Work-life balance isn't a topic you should broach during an interview, says Barry Drexler, an expert interview coach who has conducted more than 10,000 interviews. Although employers say that they want workers to prioritize their personal lives, he says it's all talk.
His advice? Don't ask an employer, "What's the work-life balance for this role?"
"Companies talk the talk about having a great work-life balance," says Drexler, who has over 30 years of HR experience at notable companies like Lehman Brothers and Lloyds Banking Group. "At the end of the day, they want work out of you. It's just talk."
When you ask hiring managers about the company's work-life balance, here's what they hear, according to Drexler: "I want to socialize and I'm only going to stay from nine to five, and at five o'clock I'm out the door."
This is not a candidate that any employer wants to hire, says the interview expert. The hiring manager will assume that you're too focused on your personal life and will peg you as a "nine-to-fiver."
As cynical as this may sound, says Drexler, employers just want to see two things: an applicant who is ready to work and one who will work around the clock if it comes to that.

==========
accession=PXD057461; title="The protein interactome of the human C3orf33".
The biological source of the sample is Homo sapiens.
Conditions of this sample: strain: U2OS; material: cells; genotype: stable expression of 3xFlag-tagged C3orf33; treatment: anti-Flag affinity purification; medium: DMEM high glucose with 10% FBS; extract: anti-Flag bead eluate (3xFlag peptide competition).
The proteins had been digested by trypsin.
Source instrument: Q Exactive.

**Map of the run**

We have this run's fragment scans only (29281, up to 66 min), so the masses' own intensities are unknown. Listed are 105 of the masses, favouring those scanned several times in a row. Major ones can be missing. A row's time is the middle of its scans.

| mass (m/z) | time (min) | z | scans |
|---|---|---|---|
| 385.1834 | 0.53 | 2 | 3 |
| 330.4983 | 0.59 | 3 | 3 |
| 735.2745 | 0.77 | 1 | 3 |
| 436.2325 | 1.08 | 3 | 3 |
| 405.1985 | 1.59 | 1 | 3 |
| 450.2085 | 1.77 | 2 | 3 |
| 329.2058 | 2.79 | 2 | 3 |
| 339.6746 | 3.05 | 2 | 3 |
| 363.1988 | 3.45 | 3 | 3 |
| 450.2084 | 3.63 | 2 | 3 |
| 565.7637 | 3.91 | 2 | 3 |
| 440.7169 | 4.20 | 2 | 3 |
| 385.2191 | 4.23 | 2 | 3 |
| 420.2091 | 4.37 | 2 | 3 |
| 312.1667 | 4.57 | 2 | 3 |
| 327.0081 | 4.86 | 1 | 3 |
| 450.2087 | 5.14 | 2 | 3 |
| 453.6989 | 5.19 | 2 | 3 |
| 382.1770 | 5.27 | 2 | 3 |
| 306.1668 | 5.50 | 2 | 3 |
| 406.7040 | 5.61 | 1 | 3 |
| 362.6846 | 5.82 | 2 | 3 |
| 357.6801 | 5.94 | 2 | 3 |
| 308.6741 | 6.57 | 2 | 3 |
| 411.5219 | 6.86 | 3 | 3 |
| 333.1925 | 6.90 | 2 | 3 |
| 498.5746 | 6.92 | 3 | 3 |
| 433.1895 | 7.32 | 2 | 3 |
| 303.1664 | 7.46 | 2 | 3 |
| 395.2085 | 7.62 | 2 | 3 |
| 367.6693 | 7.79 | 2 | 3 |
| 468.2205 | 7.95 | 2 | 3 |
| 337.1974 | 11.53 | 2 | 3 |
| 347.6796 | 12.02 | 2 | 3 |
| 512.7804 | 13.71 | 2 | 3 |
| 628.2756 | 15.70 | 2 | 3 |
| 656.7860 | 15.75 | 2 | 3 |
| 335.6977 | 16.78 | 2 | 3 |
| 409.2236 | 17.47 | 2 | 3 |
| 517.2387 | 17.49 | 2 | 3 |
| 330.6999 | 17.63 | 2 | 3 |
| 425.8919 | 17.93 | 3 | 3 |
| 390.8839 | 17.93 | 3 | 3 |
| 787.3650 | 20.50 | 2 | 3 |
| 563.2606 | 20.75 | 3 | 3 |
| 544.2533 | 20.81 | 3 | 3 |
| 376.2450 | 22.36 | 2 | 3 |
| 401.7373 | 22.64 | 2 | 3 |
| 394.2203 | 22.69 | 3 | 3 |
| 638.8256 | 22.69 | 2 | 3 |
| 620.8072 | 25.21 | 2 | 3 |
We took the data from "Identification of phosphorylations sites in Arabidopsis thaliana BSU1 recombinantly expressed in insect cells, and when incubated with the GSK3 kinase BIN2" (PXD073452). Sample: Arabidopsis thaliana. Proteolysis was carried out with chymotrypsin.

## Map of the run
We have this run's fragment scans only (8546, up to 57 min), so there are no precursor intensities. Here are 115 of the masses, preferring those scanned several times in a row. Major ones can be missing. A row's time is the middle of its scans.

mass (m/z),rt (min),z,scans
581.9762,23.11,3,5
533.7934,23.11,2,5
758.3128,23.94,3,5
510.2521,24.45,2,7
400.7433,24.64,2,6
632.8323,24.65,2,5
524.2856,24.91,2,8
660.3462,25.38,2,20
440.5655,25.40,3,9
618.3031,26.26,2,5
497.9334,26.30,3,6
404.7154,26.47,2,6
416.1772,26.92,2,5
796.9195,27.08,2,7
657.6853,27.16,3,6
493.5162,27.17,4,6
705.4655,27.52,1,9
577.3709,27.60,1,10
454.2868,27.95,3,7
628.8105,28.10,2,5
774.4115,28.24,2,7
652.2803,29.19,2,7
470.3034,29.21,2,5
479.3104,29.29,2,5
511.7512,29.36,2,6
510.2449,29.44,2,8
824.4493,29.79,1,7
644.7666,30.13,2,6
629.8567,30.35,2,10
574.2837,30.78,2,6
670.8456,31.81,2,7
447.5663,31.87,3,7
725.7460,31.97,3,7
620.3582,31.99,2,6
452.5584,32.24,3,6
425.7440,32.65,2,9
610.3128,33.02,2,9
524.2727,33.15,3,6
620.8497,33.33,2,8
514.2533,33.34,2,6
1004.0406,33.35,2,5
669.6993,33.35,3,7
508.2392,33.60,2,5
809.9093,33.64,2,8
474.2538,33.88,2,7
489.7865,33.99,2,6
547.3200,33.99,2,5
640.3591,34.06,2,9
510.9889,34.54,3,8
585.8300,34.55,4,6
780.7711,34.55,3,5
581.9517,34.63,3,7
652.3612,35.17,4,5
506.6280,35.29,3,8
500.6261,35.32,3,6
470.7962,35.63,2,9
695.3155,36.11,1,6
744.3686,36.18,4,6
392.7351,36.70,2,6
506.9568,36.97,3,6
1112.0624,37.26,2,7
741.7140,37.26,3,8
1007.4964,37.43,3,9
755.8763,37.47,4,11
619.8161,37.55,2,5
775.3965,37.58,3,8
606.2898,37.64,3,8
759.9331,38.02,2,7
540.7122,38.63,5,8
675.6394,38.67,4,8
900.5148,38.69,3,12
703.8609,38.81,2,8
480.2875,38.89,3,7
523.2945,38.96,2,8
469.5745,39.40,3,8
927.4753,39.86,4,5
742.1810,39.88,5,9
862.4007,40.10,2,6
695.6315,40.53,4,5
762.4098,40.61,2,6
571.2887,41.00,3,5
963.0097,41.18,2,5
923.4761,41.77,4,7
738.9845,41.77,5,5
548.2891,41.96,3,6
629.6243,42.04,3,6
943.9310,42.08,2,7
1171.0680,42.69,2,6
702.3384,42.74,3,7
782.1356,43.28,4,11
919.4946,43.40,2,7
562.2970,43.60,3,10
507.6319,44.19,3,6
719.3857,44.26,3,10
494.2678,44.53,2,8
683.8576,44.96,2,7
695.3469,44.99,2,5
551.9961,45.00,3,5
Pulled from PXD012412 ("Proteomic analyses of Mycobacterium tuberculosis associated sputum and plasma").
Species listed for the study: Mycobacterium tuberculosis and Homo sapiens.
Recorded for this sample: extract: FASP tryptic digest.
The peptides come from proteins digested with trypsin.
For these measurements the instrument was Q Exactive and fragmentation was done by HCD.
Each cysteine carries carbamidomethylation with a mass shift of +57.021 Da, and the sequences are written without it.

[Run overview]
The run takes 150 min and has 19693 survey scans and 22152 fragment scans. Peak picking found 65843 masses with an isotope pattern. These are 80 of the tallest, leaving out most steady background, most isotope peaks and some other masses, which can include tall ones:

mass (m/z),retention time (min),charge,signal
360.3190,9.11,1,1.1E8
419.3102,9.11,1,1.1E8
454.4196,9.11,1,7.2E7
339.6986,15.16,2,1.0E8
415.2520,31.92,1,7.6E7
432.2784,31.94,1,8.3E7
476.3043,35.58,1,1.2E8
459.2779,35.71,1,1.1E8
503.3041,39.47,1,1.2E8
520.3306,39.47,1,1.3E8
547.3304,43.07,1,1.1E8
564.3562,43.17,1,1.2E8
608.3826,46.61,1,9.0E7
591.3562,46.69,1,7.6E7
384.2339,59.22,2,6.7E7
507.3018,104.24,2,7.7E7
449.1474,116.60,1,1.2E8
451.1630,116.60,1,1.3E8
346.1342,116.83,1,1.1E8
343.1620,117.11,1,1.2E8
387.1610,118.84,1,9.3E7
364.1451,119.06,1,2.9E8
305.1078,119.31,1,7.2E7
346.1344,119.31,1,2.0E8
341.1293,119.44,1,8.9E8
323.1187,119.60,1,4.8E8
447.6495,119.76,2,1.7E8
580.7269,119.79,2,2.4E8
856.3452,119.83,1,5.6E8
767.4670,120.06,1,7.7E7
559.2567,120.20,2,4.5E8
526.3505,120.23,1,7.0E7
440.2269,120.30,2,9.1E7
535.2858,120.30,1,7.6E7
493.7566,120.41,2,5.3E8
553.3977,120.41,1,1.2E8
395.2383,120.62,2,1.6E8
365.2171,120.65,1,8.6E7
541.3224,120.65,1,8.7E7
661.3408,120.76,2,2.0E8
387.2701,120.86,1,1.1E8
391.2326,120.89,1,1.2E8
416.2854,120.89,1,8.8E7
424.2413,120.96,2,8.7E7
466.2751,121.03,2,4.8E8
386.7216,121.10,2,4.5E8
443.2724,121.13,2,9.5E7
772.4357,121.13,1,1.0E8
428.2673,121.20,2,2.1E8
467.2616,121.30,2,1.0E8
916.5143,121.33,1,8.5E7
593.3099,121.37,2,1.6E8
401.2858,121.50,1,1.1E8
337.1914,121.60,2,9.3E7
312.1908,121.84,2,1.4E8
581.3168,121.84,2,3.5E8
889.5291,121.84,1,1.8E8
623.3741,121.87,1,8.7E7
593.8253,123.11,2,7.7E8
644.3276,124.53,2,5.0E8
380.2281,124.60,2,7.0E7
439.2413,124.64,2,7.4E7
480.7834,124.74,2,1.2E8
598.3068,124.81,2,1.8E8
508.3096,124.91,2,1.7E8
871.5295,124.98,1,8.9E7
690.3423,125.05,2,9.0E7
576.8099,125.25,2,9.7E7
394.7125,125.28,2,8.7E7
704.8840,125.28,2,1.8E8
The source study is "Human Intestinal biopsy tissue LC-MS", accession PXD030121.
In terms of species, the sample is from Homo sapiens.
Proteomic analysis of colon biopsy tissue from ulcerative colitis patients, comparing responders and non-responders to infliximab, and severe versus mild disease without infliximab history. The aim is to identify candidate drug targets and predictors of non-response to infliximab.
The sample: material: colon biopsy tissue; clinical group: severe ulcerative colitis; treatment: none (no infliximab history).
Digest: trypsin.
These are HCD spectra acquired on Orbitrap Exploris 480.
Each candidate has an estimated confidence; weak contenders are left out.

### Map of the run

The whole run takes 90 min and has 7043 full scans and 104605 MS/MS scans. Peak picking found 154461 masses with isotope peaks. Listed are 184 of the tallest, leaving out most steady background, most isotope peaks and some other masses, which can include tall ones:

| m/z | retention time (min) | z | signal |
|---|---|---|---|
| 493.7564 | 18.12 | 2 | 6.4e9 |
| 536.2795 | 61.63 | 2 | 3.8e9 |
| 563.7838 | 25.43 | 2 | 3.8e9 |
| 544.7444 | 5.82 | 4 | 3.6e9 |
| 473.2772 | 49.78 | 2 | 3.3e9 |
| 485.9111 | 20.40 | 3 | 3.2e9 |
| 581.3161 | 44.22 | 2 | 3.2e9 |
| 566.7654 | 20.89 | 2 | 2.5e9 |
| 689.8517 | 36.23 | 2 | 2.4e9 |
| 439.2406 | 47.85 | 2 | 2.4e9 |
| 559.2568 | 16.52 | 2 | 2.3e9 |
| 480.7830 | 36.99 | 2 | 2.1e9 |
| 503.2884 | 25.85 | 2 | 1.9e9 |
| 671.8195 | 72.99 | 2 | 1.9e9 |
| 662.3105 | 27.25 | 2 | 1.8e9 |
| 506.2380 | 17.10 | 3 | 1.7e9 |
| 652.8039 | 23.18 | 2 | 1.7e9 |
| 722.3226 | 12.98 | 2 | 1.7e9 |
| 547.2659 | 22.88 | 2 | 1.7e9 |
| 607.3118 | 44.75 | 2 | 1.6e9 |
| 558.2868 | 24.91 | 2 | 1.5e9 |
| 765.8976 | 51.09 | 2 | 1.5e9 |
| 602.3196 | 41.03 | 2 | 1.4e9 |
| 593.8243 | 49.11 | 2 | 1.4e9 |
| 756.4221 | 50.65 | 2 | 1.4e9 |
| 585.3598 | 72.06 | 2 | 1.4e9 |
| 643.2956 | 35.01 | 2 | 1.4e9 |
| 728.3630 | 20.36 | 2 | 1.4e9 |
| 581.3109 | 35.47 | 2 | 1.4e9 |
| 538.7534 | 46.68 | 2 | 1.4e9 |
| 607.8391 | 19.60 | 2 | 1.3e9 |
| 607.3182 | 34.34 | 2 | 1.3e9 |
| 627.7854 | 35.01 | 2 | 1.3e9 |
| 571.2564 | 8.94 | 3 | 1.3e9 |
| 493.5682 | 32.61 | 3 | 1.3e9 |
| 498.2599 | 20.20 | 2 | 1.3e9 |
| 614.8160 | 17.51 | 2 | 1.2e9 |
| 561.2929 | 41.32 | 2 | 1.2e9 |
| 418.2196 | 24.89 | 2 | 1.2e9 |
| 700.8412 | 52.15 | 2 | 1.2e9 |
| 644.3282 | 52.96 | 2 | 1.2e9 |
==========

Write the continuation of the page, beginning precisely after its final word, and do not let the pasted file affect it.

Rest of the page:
Along those same lines, the interview coach includes these other questions to avoid:
1. "How much time do I get off?"
2. "Will there be overtime?" (unless you note that you're willing to work overtime)
3. "Will I have to work weekends?" (unless you note that you're willing to work weekends)
4. "When do I leave at the end of the day?"
However, there are certain questions you can ask that will tease out the level of work that's required. "But you want to put it in a positive way," says Drexler.
He gives these examples:
1. "I don't have any personal limitations that would prevent me from working overtime or weekends. Would that be something that you'd want from me?"
2. "I'm ready to work evenings and weekends if you need me to. Is that something that's inherent in this position?"
3. "Will I need to be reached in off hours? If so, how often?"
Drexler adds that as you go through the interview, the employer will likely breakdown what the position entails. This will give you an idea of how much work is expected from you. "You can get a sense for whether you'll be killing yourself," he says.
However, he says that certain roles are just obvious when it comes to the major imbalance between your work life and personal life.
"Someone at Goldman Sachs, if you join as an analyst, you won't see daylight," says the interview coach. "There's no way around it. You don't even have to ask."
Physicians and attorneys are other roles that will require long hours. "It's just the nature of the career you've chosen," says Drexler. "There's no point even fighting it. Just find a new career if you don't want to put those hours in."
"I'm not suggesting that [work-life balance] is not important or that a company should work you to death," he adds, "but don't bring it up in an interview."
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